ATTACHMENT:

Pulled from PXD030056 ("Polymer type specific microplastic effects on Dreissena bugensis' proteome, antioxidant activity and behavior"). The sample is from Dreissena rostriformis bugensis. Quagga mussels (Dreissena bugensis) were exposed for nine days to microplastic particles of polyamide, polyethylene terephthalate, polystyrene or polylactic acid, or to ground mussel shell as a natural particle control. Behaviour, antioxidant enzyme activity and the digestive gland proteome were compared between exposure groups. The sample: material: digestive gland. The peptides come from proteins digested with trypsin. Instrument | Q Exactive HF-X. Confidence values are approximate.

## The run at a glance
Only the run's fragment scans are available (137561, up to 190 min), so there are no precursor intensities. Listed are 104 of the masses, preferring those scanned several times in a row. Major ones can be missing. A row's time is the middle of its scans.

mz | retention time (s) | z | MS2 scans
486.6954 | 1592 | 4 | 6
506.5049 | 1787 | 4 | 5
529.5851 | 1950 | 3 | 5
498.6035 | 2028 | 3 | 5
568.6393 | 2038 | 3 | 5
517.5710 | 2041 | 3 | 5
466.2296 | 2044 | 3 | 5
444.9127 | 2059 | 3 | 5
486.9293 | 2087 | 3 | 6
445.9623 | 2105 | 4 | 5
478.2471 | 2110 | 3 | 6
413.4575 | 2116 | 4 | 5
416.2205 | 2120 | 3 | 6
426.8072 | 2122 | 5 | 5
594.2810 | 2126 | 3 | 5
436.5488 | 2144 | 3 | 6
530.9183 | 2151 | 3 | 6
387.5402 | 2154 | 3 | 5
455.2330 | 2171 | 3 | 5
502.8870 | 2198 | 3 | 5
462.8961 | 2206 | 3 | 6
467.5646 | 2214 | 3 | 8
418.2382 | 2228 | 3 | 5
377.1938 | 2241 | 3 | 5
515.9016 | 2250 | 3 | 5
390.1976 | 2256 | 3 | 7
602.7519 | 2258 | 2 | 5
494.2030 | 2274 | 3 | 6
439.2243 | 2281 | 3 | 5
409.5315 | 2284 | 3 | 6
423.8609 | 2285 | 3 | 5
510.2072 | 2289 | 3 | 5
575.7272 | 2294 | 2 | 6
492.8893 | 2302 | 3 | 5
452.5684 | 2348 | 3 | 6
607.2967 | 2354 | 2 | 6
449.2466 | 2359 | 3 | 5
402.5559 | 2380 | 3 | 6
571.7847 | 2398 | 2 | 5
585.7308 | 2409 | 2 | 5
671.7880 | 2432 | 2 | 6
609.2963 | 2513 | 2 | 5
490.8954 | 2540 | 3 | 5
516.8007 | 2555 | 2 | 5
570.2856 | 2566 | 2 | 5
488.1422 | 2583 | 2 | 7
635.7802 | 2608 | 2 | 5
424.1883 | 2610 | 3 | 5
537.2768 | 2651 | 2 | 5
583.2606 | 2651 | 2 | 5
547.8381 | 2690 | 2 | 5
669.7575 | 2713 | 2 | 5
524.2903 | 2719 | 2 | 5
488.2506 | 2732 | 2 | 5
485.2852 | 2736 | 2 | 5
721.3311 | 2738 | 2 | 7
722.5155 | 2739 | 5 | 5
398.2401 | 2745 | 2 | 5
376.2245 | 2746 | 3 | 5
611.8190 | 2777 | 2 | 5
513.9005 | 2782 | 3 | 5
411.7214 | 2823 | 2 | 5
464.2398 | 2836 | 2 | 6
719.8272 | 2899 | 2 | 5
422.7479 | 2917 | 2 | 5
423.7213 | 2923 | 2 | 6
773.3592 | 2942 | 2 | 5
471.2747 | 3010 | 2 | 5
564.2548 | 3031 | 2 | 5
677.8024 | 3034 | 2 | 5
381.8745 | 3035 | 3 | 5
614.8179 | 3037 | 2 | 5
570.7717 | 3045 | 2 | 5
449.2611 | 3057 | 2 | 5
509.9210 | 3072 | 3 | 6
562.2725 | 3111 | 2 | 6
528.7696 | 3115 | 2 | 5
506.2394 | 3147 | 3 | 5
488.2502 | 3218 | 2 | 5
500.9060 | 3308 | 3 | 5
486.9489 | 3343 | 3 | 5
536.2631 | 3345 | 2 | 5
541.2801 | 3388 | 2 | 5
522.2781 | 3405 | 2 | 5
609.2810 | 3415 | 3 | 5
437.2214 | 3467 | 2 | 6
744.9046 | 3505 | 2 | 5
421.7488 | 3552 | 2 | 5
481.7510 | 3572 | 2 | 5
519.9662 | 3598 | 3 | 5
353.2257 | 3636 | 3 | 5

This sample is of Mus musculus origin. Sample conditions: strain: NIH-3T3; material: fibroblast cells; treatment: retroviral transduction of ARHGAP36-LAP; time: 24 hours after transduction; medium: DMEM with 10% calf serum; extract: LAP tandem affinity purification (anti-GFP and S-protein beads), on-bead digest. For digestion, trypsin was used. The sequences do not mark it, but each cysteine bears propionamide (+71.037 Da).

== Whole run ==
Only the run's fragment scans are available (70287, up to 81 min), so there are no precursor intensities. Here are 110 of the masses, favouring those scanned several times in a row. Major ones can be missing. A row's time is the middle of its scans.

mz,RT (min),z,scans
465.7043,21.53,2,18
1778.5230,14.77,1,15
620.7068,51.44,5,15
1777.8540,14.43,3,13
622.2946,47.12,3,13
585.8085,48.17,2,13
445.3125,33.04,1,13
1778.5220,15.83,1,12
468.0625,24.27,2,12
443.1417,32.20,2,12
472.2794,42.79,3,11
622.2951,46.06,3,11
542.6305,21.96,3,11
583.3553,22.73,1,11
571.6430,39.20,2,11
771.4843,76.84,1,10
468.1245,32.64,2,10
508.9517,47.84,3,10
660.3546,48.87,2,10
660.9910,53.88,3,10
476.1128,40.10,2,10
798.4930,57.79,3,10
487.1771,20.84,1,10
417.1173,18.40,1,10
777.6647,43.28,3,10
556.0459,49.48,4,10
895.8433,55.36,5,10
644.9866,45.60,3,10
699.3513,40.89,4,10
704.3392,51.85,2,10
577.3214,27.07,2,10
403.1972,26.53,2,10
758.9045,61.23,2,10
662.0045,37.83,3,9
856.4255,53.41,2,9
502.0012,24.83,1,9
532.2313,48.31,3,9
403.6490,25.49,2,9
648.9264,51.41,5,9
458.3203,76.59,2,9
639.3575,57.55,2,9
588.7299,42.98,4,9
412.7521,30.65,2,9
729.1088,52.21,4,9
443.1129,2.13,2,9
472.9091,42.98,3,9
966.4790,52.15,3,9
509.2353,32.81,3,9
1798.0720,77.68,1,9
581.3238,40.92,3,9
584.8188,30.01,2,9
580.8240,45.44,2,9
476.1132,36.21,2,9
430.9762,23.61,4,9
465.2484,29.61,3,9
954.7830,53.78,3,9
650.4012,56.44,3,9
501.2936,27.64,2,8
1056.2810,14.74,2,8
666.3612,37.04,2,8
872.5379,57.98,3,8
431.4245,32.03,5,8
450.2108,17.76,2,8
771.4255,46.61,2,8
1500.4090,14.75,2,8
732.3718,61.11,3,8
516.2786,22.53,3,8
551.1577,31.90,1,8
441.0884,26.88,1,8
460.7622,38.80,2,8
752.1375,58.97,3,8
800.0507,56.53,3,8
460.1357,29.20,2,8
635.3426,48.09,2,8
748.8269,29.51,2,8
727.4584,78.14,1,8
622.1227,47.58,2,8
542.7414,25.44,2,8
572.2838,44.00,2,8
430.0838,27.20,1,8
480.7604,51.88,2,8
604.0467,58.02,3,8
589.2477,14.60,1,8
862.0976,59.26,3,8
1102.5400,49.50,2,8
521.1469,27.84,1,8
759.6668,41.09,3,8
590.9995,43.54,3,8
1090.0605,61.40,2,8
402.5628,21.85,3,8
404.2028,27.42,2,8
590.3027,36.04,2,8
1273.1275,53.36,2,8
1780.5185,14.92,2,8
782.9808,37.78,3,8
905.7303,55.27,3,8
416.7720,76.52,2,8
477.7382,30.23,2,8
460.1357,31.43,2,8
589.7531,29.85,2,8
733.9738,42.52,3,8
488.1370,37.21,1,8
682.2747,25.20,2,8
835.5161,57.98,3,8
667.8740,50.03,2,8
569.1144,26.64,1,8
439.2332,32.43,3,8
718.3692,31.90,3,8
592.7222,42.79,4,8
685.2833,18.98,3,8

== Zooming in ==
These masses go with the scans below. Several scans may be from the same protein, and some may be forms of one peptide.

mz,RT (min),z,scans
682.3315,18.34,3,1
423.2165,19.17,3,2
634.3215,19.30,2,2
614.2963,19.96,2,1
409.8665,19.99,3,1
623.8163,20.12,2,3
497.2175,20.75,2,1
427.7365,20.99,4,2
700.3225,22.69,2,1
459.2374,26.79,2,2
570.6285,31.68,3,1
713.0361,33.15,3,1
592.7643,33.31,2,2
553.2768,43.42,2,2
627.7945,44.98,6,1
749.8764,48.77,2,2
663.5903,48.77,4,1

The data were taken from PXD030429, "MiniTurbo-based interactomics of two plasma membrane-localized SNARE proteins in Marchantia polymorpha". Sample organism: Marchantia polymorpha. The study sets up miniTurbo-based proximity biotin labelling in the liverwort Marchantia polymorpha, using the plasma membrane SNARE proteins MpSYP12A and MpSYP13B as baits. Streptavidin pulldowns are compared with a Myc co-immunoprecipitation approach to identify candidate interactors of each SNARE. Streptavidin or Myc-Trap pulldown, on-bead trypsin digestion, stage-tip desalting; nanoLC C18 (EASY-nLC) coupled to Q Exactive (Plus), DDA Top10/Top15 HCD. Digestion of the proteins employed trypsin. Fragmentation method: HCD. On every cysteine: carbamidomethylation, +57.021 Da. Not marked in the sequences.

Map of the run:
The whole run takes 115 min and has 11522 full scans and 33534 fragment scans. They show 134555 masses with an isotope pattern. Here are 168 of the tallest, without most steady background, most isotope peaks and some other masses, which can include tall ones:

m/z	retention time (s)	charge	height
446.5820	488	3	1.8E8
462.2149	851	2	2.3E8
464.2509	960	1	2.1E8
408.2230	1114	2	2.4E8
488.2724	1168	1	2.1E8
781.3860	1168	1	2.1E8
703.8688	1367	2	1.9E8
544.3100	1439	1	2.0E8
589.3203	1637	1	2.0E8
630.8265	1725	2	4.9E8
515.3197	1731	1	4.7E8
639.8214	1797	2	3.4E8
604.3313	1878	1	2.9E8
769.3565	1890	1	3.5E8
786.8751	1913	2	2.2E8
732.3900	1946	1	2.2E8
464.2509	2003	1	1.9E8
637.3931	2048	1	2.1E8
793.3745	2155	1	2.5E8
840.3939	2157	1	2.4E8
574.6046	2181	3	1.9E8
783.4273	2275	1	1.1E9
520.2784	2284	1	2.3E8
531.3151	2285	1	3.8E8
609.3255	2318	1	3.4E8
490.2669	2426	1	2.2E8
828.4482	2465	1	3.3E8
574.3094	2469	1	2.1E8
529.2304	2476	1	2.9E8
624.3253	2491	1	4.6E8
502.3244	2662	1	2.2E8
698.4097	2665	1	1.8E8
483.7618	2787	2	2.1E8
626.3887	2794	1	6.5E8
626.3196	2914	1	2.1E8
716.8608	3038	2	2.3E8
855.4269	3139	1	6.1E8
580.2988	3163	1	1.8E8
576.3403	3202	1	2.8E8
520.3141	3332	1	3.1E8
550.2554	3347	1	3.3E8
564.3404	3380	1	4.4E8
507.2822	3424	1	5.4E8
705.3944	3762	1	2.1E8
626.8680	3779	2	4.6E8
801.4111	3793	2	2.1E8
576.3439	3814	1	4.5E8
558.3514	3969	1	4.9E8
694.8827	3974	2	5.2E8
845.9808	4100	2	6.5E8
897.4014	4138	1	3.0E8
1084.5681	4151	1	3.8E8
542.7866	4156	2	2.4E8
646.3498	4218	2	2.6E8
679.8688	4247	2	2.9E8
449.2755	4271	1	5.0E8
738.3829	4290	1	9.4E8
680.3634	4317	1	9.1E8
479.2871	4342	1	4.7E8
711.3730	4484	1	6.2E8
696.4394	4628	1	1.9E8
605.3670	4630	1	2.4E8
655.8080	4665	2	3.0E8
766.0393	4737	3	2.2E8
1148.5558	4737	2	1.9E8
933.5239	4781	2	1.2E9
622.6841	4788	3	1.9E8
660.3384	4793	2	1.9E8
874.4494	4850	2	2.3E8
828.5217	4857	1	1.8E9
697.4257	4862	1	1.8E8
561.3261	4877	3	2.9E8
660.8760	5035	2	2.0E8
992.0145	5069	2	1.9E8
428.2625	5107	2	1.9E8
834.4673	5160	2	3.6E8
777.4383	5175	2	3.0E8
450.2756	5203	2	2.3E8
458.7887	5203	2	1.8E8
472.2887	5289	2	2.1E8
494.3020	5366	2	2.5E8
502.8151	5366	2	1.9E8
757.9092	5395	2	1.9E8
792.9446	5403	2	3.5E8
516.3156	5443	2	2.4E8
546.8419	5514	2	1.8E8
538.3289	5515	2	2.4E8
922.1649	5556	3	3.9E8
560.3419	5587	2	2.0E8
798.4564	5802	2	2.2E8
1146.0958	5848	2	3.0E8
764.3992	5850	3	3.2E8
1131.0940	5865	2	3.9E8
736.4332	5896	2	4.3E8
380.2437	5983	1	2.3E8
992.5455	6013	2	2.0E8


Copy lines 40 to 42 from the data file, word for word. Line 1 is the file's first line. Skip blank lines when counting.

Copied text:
607.2967 | 2354 | 2 | 6
449.2466 | 2359 | 3 | 5
402.5559 | 2380 | 3 | 6